The Sunday Mail
Dr Norbert Hosho
THIS week I continue to unpack the book “Sanctions Against Zimbabwe: Debilitating effects, resilience in adversity and envisioned way forward”, launched by the Zimbabwe Anti-Sanctions Trust (ZAST) on October 25, 2022 at a local hotel. The book comes in the form of a white paper. This week’s instalment is drawn from Part 1 of the book and covers the history of sanctions and contextualisation of sanctions in Zimbabwe.
History of sanctions
Economic sanctions are not a new phenomenon in the world. They have existed since the ancient Greek. They were first employed when Athens embargoed Megara in 432 BC and triggered a war between the two countries, which lasted for decades.
Economic sanctions were also used by Napoleon in the Continental System commencing in 1806, by Thomas Jefferson in the Embargo Act of 1807, and by the League of Nations against Italy in 1935.
Following the collapse of the Soviet Empire in 1990, there has been an acceleration of sanctioning activity, which reflects their growing use by international organisations, as well as by the remaining world hegemony, the United States (US).
The application of sanctions on certain countries to achieve desired political and economic outcomes has continued.
These largely consist of imposition of embargoes, trade and financial restrictions and diplomatic isolation.
In the recent past, the scope of sanctions has widened to include elements not directly linked to trade and commerce. Examples are culture and sport.
Contextualisation of sanctions in Zimbabwe
Zimbabwe’s economy is failing to realise its full potential due to sanctions imposed by the US, the United Kingdom (UK), Australia and the European Union (EU). The Land Reform Programme implemented in Zimbabwe at the turn of the millennium triggered the imposition of so-called targeted sanctions.
In 2001, the Zimbabwe Democracy and Economic Recovery Act (ZIDERA) gave birth to the US sanctions programme against Zimbabwe. ZIDERA is opposed to giving bilateral debt relief and assistance to Zimbabwe. The EU, in 2002, joined the US, and slapped Zimbabwe with the so-called “targeted” measures on pro-ruling party entities, business figures, journalists and military personnel.
According to Joseph Kurebwa (2019), when targeted sanctions are directed against political leaders and Government officials of a particular country, vulnerable groups of society are the ones that suffer and not the targeted group.
It is imperative to highlight that sanctions imposed on Zimbabwe are basically aimed at influencing political decisions, although those behind the measures claim to be seeking to restore democracy and economic recovery. The sanctions in Zimbabwe are simply a game of politics.
The US and EU sanctions on Zimbabwe are illegal and unjustified because they violate Article 41 of the United Nations Charter, which states that sanctions can only be decided by the UN Security Council (UNSC). Any unilateral measures taken by an individual state without the approval of a UNSC resolution are illegal in nature because they infringe upon states’ right to economic and social development.
Cognisant of this, the UN General Assembly has passed a resolution that calls upon all states not to recognise unilateral extra-territorial coercive economic measures or legislative acts imposed by any country.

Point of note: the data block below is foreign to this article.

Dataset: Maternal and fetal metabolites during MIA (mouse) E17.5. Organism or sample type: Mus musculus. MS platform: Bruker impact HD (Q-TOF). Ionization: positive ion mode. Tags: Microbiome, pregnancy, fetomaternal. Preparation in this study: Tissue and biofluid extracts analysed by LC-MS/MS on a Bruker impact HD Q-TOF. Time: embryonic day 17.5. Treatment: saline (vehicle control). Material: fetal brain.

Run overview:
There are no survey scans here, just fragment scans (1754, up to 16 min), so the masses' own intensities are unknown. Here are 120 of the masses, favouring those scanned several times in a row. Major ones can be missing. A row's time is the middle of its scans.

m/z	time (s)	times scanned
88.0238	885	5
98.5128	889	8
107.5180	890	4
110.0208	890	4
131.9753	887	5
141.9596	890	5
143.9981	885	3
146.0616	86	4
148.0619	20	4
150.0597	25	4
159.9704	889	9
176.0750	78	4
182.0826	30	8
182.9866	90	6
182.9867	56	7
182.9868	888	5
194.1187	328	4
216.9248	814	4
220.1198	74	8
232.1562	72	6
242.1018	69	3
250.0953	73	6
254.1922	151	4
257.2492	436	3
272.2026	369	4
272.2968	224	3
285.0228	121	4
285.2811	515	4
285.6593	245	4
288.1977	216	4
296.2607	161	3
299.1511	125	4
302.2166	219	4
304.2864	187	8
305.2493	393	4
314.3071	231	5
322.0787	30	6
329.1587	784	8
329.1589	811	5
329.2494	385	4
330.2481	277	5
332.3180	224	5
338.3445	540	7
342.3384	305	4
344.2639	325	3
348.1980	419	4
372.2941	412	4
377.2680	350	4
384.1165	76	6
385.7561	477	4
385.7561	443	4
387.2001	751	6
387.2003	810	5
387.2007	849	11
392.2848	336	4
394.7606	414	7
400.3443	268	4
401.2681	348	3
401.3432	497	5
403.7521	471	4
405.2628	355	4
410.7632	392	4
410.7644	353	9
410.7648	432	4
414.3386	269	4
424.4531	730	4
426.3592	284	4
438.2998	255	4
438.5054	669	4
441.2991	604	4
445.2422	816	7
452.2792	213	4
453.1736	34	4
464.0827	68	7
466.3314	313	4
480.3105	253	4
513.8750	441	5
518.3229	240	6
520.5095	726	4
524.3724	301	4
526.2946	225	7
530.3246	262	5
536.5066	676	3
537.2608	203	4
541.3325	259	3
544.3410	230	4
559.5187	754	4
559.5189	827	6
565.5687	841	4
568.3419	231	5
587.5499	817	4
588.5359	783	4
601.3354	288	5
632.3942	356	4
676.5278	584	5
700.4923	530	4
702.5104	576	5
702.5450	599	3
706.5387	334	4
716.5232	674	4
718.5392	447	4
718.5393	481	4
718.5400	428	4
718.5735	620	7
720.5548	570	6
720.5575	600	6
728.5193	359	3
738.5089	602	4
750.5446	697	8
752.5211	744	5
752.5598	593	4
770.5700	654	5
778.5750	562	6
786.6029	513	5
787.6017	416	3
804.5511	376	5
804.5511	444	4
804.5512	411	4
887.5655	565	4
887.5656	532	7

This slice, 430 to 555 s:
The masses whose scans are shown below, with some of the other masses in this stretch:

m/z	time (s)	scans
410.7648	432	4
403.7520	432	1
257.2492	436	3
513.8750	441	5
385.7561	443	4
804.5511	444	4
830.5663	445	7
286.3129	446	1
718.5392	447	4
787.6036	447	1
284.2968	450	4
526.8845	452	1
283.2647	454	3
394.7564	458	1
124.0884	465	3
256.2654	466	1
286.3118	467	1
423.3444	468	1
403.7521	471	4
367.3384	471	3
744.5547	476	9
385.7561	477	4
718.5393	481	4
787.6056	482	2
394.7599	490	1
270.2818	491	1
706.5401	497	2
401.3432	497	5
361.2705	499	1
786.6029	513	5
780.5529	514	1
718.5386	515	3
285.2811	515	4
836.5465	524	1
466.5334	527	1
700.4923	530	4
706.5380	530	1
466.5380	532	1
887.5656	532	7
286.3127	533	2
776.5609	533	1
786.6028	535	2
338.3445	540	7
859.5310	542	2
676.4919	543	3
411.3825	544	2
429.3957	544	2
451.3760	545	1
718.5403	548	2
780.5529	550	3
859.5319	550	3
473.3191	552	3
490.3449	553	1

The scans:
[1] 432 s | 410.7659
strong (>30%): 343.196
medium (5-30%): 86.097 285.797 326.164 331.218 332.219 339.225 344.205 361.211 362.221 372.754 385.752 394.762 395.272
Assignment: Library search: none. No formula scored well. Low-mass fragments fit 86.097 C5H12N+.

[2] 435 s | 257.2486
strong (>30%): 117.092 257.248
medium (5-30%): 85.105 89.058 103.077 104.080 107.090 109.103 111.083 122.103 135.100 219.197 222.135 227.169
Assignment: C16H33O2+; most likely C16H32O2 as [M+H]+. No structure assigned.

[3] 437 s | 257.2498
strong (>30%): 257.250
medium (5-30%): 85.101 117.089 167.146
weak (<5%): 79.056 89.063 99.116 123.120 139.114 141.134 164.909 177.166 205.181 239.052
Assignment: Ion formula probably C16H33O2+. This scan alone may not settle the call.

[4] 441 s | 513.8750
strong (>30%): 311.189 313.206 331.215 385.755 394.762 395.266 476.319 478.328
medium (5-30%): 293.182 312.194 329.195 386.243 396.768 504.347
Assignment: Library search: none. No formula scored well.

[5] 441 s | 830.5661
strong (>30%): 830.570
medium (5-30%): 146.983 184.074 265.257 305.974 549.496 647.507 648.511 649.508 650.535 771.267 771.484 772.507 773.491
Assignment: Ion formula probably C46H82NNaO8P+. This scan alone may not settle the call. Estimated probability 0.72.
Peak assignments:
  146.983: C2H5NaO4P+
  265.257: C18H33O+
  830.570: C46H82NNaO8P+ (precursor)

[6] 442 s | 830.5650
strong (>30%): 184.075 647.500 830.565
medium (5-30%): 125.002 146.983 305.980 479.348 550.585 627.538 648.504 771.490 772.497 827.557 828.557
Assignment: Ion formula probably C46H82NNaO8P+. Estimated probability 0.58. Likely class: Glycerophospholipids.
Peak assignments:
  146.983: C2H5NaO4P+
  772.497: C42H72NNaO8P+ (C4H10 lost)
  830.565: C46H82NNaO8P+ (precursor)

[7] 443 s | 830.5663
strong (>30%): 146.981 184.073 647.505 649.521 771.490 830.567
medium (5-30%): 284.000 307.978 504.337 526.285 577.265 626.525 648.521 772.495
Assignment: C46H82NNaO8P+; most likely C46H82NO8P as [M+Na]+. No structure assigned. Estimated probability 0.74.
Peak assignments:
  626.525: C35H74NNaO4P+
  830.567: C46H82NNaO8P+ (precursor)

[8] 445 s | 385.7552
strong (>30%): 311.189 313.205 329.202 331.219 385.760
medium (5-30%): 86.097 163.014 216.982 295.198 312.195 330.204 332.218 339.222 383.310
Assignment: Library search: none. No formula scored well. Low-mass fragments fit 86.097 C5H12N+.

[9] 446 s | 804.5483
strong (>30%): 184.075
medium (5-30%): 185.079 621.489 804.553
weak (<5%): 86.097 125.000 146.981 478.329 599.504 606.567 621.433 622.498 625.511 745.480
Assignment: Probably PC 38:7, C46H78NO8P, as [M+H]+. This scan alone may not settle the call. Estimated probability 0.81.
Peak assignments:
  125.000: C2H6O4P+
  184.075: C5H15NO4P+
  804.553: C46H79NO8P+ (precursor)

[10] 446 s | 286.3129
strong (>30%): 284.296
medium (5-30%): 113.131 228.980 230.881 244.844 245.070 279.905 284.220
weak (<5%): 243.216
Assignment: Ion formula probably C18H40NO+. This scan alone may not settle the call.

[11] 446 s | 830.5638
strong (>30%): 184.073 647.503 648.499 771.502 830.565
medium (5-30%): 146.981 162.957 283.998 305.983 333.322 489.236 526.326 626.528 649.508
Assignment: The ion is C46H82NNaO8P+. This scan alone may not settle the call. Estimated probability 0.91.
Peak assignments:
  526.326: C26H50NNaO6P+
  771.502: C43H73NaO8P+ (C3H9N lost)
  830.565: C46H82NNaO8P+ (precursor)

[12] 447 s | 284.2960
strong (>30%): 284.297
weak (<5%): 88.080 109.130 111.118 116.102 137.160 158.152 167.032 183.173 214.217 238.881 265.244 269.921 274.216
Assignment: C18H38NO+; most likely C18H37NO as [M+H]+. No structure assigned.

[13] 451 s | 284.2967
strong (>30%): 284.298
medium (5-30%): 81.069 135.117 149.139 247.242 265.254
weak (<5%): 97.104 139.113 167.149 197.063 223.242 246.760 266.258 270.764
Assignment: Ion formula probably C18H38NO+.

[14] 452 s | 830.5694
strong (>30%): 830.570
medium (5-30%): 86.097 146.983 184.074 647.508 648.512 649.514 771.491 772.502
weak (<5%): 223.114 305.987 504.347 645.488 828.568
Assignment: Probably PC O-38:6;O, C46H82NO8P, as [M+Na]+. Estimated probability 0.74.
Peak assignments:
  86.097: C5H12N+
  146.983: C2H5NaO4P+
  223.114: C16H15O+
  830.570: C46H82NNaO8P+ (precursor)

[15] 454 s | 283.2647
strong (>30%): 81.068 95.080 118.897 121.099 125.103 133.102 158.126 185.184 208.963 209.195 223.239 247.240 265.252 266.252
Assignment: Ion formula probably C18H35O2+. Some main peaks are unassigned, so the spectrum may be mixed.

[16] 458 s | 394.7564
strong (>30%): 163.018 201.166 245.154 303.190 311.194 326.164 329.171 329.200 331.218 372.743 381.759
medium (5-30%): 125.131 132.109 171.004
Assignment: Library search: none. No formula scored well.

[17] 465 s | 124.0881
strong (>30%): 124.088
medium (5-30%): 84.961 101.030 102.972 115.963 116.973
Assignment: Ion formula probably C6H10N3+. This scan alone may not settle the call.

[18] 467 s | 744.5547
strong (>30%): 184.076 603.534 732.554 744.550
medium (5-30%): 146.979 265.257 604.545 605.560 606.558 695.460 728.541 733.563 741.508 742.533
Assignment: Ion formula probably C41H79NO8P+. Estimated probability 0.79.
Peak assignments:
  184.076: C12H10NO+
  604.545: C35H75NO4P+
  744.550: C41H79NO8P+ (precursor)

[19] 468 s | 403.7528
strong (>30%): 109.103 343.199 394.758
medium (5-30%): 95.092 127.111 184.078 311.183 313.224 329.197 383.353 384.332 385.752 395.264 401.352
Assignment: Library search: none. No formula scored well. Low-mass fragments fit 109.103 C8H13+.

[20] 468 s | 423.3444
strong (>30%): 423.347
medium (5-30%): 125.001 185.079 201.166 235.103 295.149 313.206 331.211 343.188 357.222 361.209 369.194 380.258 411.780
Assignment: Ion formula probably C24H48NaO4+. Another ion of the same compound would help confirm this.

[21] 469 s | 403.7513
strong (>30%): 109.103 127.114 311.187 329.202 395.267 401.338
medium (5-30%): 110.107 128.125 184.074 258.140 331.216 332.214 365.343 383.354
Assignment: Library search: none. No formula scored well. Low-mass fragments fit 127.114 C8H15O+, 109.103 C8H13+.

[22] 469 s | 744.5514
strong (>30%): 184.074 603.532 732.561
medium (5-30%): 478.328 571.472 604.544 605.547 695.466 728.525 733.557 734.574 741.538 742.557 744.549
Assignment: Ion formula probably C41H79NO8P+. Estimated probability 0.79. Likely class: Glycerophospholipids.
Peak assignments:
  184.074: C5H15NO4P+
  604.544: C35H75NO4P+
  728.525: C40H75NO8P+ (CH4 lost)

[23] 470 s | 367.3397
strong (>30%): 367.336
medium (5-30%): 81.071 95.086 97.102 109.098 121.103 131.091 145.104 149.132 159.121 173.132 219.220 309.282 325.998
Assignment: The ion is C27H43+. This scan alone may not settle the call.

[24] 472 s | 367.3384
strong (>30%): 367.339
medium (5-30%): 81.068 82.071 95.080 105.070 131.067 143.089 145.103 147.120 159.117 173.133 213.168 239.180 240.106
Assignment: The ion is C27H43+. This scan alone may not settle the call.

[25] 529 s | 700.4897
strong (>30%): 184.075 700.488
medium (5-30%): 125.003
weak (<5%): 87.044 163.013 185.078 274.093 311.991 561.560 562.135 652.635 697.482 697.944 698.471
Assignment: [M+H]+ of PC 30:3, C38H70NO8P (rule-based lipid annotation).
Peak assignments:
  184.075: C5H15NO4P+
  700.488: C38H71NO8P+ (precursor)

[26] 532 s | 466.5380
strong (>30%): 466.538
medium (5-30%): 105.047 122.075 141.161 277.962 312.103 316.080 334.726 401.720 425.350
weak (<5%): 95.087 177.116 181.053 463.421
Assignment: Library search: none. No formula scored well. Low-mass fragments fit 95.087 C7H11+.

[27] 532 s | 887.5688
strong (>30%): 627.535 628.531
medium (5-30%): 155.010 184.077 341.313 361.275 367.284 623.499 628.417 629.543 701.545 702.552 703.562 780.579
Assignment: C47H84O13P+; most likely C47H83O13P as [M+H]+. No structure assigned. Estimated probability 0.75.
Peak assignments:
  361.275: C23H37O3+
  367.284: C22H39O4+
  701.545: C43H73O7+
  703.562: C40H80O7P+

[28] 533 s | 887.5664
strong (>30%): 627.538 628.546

Unilateral sanctions imposed against natural and legal persons in Zimbabwe, as well as secondary sanctions and extensive over-compliance by banks and third-country companies, raise serious concerns about their correspondence with international legal standards.
While recognising that states may freely vote in international organisations in line with their foreign policies, it is perturbing that the instruction from ZIDERA to US executive directors of international financial institutions is to oppose extending any loan, credit or guarantee to the Government of Zimbabwe.
The UN Special Rapporteur on sanctions, in 2021, considered that the state of national emergency announced by the US government on March 7 2003, in Executive Order 13288, as grounds for introducing sanctions against Zimbabwe, does not correspond to the requirements of Article 4 of the International Covenant on Civil and Political Rights. These rights include the existence of a threat to the life of the nation, limiting of measures to the exigencies of the situation, a limited duration and absence of discrimination.
It is noteworthy that the listing of high-ranking State officials, and the possibility to designate property or companies they own or control, affect nearly all economic sectors.
Imposing high fines on companies and banks for dealing with designated individuals or property they control, based on payments in US dollars, results in increasing reputational risks.
Conclusively, the notion of “targeted sanctions” in Zimbabwe is null and void, as the measures cannot, in practice, be isolated from the negative consequences of secondary sanctions, civil and criminal penalties for circumvention of sanctions regimes, zero-risk policies and over-compliance.
The cumulative effect of these is an important factor undermining the capacity of the Government of Zimbabwe to exercise its duty to maintain the functioning of critical infrastructure, to achieve sustainable development goals, and to ensure the enjoyment of fundamental human rights.
The writer, Dr Norbert Hosho, is the president and founder of ZAST, an educationist and trainer in financial literacy, economic empowerment and entrepreneurial leadership. He can be contacted on +263773115890 or email [email protected] or [email protected]